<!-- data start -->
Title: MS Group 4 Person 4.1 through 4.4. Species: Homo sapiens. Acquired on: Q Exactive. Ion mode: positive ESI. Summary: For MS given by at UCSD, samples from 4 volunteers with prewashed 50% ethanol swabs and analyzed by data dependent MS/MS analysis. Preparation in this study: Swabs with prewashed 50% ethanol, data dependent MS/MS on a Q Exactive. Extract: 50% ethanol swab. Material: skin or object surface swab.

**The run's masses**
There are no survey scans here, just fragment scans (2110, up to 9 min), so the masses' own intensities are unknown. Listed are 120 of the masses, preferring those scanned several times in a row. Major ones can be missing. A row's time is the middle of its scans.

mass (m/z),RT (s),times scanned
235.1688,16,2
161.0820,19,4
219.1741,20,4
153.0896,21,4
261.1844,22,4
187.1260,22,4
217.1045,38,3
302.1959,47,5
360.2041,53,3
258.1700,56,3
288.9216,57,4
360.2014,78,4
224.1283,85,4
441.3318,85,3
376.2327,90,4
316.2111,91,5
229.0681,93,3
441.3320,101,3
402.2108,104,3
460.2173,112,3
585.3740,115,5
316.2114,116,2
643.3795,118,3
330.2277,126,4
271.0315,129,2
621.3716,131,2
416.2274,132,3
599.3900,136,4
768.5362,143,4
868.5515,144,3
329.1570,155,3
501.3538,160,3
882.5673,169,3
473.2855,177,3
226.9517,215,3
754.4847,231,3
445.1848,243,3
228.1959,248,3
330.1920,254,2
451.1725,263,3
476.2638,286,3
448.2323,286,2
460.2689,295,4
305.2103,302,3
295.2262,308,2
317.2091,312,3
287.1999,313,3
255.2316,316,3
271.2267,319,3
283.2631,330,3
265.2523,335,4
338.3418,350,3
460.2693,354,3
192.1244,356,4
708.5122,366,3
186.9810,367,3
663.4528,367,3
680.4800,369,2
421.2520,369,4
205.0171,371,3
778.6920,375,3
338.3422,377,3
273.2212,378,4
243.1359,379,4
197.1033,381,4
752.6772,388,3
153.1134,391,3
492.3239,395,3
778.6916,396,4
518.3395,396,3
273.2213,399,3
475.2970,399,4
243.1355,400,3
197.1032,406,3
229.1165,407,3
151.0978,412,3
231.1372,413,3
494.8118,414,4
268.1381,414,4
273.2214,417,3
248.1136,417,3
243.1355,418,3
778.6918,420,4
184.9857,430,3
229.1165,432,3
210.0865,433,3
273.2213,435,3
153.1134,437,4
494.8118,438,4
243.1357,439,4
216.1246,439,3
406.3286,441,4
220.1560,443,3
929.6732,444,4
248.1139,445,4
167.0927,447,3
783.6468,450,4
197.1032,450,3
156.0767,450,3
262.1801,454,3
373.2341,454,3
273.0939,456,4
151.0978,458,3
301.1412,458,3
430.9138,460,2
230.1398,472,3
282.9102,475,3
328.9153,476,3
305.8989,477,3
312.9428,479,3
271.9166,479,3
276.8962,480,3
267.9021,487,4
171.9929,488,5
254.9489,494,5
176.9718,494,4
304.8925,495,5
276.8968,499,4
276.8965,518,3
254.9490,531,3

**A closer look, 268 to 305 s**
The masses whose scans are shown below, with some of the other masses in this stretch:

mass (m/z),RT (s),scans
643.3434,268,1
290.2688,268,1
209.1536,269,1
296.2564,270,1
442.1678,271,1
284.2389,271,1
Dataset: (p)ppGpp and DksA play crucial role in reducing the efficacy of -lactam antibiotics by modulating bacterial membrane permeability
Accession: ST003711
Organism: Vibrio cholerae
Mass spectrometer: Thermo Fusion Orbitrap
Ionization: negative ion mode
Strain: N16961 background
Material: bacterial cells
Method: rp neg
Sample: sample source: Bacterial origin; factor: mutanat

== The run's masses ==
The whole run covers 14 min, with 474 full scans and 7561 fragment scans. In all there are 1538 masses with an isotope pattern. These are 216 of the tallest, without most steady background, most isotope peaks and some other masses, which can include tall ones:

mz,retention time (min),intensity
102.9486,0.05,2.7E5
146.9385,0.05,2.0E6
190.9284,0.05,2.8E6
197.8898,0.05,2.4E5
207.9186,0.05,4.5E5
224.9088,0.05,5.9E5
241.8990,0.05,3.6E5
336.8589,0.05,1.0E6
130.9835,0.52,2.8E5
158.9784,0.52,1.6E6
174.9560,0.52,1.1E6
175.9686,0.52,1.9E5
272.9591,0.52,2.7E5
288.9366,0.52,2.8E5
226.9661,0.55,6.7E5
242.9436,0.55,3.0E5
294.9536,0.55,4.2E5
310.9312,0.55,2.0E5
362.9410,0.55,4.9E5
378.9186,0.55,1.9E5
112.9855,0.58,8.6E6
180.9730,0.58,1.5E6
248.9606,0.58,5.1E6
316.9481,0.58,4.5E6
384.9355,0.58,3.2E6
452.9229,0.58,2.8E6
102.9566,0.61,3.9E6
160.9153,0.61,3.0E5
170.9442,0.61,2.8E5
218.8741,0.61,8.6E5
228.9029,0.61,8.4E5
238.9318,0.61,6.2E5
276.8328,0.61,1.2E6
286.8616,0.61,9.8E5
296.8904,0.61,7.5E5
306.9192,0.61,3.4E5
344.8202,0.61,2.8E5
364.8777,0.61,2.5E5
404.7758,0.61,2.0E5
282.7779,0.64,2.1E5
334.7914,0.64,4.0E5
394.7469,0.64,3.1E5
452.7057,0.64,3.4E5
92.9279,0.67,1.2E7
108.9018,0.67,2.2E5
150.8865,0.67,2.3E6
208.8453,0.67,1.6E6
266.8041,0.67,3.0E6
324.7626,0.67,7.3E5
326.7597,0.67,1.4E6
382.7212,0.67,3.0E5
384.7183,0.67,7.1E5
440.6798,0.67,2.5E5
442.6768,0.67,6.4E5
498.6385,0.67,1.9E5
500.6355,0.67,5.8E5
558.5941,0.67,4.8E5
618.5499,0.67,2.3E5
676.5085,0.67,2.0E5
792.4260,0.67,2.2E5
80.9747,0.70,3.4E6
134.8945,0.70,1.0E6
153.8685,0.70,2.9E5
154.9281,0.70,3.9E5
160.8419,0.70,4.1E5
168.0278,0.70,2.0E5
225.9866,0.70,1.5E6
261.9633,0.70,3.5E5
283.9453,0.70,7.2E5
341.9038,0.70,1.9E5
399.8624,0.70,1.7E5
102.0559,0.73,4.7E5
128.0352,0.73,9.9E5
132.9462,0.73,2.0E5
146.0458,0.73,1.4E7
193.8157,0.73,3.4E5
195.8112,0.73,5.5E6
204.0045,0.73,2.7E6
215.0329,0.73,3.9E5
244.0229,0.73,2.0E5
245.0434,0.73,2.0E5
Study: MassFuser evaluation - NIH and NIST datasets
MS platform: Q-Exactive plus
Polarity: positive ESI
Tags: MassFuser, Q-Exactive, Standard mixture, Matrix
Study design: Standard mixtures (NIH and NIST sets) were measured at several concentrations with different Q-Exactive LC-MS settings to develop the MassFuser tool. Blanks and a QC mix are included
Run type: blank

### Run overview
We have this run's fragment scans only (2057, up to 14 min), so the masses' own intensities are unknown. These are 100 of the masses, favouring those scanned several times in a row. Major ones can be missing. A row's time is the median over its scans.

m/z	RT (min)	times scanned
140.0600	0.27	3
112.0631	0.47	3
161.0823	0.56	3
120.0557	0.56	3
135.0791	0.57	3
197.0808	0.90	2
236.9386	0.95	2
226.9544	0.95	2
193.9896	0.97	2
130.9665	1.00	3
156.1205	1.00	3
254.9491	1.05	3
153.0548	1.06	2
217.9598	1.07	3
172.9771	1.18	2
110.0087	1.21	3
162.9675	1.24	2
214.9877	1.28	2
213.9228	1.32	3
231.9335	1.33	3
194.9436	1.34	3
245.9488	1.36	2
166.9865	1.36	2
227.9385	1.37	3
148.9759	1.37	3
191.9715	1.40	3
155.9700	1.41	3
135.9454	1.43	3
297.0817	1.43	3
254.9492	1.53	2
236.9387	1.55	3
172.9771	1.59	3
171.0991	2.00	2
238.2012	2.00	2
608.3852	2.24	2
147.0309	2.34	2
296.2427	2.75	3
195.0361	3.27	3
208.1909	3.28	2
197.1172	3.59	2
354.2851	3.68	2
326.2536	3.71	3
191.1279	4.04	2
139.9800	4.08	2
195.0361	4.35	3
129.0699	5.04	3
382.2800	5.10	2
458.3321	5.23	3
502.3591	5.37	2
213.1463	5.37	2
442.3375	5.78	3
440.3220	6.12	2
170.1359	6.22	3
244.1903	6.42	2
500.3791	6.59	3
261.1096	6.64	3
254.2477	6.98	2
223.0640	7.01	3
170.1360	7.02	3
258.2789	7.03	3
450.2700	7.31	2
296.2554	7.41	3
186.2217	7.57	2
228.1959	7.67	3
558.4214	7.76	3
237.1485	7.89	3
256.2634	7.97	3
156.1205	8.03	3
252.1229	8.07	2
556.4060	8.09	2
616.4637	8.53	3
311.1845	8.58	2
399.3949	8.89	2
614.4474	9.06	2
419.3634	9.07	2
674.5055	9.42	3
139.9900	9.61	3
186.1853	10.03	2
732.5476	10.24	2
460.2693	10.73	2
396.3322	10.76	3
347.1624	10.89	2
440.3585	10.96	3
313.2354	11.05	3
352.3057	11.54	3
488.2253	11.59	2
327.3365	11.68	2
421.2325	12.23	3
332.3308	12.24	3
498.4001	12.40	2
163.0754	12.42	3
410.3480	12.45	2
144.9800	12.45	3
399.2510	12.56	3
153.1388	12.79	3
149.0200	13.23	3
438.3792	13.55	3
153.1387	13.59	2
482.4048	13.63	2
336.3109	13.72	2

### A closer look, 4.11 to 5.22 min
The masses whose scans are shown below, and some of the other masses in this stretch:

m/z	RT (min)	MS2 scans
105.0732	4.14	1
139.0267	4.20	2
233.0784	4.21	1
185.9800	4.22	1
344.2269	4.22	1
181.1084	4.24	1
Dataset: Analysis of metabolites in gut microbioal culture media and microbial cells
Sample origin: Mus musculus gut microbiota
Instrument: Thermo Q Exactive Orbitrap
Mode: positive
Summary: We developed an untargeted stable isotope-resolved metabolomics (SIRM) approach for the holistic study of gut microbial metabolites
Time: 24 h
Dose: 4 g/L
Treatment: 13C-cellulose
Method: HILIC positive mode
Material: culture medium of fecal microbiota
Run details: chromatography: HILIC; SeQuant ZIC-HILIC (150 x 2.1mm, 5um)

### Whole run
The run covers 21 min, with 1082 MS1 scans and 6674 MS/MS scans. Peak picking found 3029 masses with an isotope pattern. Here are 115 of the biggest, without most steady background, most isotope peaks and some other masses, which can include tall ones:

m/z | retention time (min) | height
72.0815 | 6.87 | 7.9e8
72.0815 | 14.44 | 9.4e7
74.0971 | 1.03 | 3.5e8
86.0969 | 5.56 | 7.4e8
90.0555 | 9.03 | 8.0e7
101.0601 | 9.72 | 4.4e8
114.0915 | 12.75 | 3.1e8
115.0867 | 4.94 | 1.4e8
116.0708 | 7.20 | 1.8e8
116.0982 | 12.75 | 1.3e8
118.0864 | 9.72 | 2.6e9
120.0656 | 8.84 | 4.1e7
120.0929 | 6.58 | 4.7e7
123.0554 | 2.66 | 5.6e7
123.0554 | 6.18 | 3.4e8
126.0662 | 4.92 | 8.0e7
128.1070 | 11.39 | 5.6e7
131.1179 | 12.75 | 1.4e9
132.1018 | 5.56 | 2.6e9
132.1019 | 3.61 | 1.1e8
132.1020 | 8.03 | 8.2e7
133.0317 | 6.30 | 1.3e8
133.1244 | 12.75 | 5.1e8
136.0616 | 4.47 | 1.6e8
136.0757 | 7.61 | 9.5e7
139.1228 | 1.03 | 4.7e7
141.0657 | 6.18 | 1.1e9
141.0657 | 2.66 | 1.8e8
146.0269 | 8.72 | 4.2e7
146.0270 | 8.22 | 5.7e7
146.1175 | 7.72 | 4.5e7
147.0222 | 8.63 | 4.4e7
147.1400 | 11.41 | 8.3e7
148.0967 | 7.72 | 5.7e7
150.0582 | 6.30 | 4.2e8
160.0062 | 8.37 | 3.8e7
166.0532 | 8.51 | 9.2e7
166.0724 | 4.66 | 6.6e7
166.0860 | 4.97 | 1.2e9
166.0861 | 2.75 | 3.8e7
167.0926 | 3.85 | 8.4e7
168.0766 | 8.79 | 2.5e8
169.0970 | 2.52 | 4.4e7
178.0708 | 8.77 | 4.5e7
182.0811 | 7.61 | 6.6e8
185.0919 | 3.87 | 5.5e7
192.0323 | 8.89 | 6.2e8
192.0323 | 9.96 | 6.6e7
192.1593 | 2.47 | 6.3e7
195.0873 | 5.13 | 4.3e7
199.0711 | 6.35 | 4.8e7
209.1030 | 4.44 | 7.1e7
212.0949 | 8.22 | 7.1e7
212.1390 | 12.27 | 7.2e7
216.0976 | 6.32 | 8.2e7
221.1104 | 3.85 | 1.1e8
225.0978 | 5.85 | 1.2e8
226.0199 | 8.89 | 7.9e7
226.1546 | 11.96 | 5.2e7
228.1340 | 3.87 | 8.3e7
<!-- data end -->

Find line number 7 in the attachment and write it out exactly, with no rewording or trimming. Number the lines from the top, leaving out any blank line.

219.1741,20,4